Jump to Navigation
Jump to Content

Moviematic Indus. Corp. v. Board of County Comm'rs of Metro. Dade County

Citation: 8 ELR 20035
No. No. 76-983, 349 So. 2d 667/(Fla. Dist. Ct. App., 08/09/1977)

The court affirms the trial court's denial of plaintiff's petition to overturn an amendment to the county zoning regulations which rezoned plaintiff's property from heavey industrial use to single-family residential use. Plaintiff's property consists of a remote 1,200-acre tract of undeveloped land situated directly above a pure water aduifer providing a substantial portion of Dade County's drinking water. After a public hearing at which plaintiff presented evidence in opposition to the proposed zoning amendment and at which evidence was presented by the county showing the fragility of the aquifer, particularly its vulnerability to the effects of commercial development, the county zoning commission terminated the special permit under which plaintiff had operated its business. The court disagrees with plaintiff's contention that the zoning regulation is invalid because it bears no reasonable relation to the public health, safety, morals, or welfare. Zoning enactments predicated on considerations of human impact on the ecological balance of an area are a valid exercise of a municipality's delegated power to further the public welfare. Nattin Realty, Inc. v. Ludewig, 67 Misc. 2d 828, 324 N.Y.S.2d 668 (1971); Steel Hill Development, Inc. v. Town of Sanbornton, 469 F.2d 956 [3 ELR 20018] (1st Cir. 1972). The court has been presented with sufficient evidence to show that the zoning regulation in question will substantially further the dual objectives of maintaining the integrity of existing ecological systems and preserving the purity of the county's water.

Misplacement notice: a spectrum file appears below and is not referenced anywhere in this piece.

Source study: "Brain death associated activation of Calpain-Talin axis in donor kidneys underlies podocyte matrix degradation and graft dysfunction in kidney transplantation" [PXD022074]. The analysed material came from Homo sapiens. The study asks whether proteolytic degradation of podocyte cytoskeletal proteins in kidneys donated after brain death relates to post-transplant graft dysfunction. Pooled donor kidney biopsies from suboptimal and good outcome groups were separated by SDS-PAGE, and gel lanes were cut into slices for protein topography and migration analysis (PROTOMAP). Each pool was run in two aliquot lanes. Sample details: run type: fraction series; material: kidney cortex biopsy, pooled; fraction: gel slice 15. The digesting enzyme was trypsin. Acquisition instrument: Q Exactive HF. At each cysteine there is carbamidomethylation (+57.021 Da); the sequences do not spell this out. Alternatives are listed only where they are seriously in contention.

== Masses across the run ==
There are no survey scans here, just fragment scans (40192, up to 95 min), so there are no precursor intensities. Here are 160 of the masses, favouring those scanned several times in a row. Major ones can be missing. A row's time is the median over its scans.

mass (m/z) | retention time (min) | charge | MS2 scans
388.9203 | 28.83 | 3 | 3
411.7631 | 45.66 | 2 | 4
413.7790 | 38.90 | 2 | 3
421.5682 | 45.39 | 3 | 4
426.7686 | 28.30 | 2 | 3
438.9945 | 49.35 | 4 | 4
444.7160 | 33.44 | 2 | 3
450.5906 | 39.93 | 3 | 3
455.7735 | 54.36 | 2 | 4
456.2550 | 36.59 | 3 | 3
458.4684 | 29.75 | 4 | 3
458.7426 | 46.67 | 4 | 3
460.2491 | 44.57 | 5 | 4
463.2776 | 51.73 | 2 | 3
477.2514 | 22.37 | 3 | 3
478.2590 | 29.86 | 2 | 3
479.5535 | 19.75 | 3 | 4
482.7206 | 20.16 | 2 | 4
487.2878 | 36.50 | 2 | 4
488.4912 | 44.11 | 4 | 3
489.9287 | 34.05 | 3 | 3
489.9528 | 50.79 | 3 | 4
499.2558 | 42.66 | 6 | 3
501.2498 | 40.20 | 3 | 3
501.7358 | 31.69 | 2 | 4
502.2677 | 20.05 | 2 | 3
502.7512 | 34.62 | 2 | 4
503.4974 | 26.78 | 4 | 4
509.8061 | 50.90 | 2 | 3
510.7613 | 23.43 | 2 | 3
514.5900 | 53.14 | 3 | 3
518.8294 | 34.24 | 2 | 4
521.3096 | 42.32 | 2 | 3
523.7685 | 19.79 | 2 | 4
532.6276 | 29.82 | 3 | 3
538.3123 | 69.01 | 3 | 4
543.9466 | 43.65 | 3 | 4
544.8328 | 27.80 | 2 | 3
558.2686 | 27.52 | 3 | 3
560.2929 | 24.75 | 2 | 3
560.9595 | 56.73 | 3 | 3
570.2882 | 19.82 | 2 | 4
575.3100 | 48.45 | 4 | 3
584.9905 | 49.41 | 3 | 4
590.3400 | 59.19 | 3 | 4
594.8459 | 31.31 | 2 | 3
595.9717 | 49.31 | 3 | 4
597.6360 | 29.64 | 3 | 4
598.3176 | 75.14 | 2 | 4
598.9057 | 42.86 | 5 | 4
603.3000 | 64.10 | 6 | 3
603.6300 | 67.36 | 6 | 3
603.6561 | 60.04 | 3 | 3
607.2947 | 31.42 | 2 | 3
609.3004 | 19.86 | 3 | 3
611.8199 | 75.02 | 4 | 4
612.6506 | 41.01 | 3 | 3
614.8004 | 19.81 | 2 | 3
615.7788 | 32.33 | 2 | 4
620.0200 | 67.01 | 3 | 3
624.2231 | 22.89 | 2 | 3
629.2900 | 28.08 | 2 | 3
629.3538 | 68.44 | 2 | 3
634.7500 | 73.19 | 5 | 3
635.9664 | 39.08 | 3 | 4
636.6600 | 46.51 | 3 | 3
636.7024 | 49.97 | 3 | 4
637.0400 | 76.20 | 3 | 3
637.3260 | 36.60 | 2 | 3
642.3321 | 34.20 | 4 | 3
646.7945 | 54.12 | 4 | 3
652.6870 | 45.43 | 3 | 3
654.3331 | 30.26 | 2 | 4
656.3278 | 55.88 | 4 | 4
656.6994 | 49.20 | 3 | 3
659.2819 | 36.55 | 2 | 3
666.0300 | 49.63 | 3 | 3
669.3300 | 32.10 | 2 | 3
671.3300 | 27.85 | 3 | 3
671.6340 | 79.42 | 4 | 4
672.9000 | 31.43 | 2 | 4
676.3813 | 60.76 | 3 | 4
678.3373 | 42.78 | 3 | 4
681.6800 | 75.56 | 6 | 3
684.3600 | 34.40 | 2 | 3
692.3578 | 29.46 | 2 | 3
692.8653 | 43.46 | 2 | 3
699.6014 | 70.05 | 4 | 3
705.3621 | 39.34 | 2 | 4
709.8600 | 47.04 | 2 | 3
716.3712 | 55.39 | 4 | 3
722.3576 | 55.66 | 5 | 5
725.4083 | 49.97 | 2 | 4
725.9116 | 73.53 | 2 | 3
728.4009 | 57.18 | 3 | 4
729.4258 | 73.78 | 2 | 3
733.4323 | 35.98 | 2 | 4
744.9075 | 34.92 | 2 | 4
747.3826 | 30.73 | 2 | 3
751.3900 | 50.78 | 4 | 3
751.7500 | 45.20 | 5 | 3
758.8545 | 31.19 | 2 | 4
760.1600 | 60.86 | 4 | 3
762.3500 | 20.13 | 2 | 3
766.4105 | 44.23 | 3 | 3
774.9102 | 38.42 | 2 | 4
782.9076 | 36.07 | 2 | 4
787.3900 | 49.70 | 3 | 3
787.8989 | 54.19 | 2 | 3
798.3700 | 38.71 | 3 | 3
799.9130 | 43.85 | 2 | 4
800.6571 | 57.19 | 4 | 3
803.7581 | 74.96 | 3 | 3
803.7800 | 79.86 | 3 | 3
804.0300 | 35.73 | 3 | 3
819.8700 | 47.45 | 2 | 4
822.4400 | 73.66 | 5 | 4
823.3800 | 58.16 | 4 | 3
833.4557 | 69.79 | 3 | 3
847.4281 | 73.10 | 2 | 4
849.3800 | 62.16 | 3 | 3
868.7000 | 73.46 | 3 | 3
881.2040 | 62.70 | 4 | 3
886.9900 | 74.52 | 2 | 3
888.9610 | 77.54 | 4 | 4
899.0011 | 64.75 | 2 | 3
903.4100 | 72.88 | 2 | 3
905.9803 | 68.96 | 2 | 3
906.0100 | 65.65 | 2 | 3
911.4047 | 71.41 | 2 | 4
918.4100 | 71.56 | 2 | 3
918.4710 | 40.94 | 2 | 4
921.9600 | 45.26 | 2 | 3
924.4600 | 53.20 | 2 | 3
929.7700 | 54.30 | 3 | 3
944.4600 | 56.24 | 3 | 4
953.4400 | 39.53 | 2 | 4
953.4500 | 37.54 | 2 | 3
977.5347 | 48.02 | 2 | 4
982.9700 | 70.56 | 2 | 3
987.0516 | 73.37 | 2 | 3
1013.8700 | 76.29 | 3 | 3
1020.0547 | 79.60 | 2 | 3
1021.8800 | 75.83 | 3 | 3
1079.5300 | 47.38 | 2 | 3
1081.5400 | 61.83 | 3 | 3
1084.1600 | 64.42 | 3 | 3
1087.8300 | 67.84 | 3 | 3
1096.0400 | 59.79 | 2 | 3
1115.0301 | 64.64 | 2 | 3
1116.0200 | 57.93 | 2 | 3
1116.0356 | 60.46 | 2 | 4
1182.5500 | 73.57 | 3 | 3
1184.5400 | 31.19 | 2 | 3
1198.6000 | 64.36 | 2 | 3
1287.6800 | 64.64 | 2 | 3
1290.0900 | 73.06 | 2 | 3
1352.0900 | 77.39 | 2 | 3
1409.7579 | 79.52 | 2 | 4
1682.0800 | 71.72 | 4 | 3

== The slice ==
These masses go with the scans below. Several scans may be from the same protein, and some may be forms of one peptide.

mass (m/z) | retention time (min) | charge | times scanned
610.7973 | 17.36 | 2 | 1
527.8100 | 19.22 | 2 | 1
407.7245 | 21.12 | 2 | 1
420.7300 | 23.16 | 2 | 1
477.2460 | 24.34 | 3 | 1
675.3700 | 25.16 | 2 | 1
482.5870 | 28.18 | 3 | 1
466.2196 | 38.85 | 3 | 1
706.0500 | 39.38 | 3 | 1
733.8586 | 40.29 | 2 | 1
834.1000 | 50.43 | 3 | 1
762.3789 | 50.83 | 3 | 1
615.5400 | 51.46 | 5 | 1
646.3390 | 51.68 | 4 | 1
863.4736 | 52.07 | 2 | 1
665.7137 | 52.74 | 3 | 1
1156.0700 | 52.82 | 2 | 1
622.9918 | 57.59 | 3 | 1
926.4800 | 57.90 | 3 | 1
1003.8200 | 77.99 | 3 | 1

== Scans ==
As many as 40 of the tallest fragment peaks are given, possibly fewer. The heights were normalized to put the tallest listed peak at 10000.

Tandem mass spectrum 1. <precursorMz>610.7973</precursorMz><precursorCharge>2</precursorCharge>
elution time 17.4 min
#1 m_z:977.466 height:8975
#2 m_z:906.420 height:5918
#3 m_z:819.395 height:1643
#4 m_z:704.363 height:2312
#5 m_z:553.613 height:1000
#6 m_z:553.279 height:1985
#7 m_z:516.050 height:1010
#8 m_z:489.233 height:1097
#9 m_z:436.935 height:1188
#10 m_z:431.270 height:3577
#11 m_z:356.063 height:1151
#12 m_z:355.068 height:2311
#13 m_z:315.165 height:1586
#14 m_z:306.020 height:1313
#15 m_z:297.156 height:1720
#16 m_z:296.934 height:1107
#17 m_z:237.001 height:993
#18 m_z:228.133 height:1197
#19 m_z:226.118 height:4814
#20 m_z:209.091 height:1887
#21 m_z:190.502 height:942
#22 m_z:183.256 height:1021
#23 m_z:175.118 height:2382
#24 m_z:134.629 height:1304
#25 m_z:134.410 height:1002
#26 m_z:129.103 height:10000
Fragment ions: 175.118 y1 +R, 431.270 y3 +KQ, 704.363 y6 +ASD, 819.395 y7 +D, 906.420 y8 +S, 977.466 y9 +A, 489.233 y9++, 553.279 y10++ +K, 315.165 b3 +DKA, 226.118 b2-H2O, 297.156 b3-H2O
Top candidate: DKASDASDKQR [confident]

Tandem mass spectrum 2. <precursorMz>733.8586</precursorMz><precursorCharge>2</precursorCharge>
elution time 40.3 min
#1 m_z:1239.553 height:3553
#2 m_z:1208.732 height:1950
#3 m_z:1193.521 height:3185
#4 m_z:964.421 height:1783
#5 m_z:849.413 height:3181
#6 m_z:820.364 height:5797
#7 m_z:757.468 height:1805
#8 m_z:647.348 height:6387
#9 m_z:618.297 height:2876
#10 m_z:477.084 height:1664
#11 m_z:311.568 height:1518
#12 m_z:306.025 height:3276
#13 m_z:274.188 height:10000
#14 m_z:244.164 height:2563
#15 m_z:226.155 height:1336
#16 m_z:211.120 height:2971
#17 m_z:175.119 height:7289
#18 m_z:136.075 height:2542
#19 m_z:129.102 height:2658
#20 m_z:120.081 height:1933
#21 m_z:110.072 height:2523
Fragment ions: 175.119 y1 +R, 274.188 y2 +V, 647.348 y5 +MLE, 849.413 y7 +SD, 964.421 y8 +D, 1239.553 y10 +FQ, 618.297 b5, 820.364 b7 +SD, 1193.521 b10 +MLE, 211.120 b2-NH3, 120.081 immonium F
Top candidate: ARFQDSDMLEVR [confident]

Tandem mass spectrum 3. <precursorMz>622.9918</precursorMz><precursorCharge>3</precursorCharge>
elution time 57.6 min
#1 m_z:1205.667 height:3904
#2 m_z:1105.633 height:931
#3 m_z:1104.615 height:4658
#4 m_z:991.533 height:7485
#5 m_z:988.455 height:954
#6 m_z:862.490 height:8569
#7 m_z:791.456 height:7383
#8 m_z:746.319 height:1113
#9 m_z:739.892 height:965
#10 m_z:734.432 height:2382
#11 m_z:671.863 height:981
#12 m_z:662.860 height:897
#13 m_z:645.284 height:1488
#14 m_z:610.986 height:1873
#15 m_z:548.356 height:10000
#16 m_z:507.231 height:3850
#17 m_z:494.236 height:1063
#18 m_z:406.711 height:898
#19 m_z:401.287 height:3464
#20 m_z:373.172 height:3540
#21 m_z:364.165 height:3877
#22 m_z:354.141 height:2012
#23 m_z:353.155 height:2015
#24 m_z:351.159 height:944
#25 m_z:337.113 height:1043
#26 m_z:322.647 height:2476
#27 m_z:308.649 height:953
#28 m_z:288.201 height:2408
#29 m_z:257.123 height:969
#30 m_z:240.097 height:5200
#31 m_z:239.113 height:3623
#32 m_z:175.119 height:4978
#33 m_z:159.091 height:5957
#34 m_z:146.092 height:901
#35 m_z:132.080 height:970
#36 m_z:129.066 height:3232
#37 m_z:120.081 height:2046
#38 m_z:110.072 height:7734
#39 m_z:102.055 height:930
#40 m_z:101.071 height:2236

The court also rejects plaintiff's argument that the zoning amendment is an unconstitutional taking without compensation because it has rendered the plaintiff's land incapable of being put to any practical use. A zoning ordinance will be struck down if it precludes all uses to which the property might be put or the only use to which it is reasonably adaptable. Forde v. City of Miami Beach, 146 Fla. 676, 1 So. 2d 642 (1941); County of Brevard v. Woodham, 223 So. 2d 344 (Fla. Dist. Ct. App.), cert. denied, 201 So. 2d 554 (Fla. 1967). The evidence introduced at trial is sufficient to show only that there has been some reduction in the market value of petitioner's property, a loss which need not be compensated. The court, however, expressly reserves the question of whether plaintiff may in the future be entitled to compensation if it can be shown that future development efforts have been stymied by the county in a manner depriving the plaintiff of the beneficial use of the land.

The full text of this opinion is available from ELR (7 pp. $0.75, ELR Order No. C-1145).

Counsel for Plaintiff
Gary S. Brooks
Williams, Saloman, Kanner & Damian
1003-1012 Alfred I. duPont Bldg., Miami FL 33131
(305) 379-1681

Counsel for Defendant
Stuart L. Simon, County Attorney; Stanley B. Price, Robert A. Ginsburg, Ass't County Attorneys
73 W. Flagler St., Miami FL 33130
(305) 579-5151

Featherstone, J.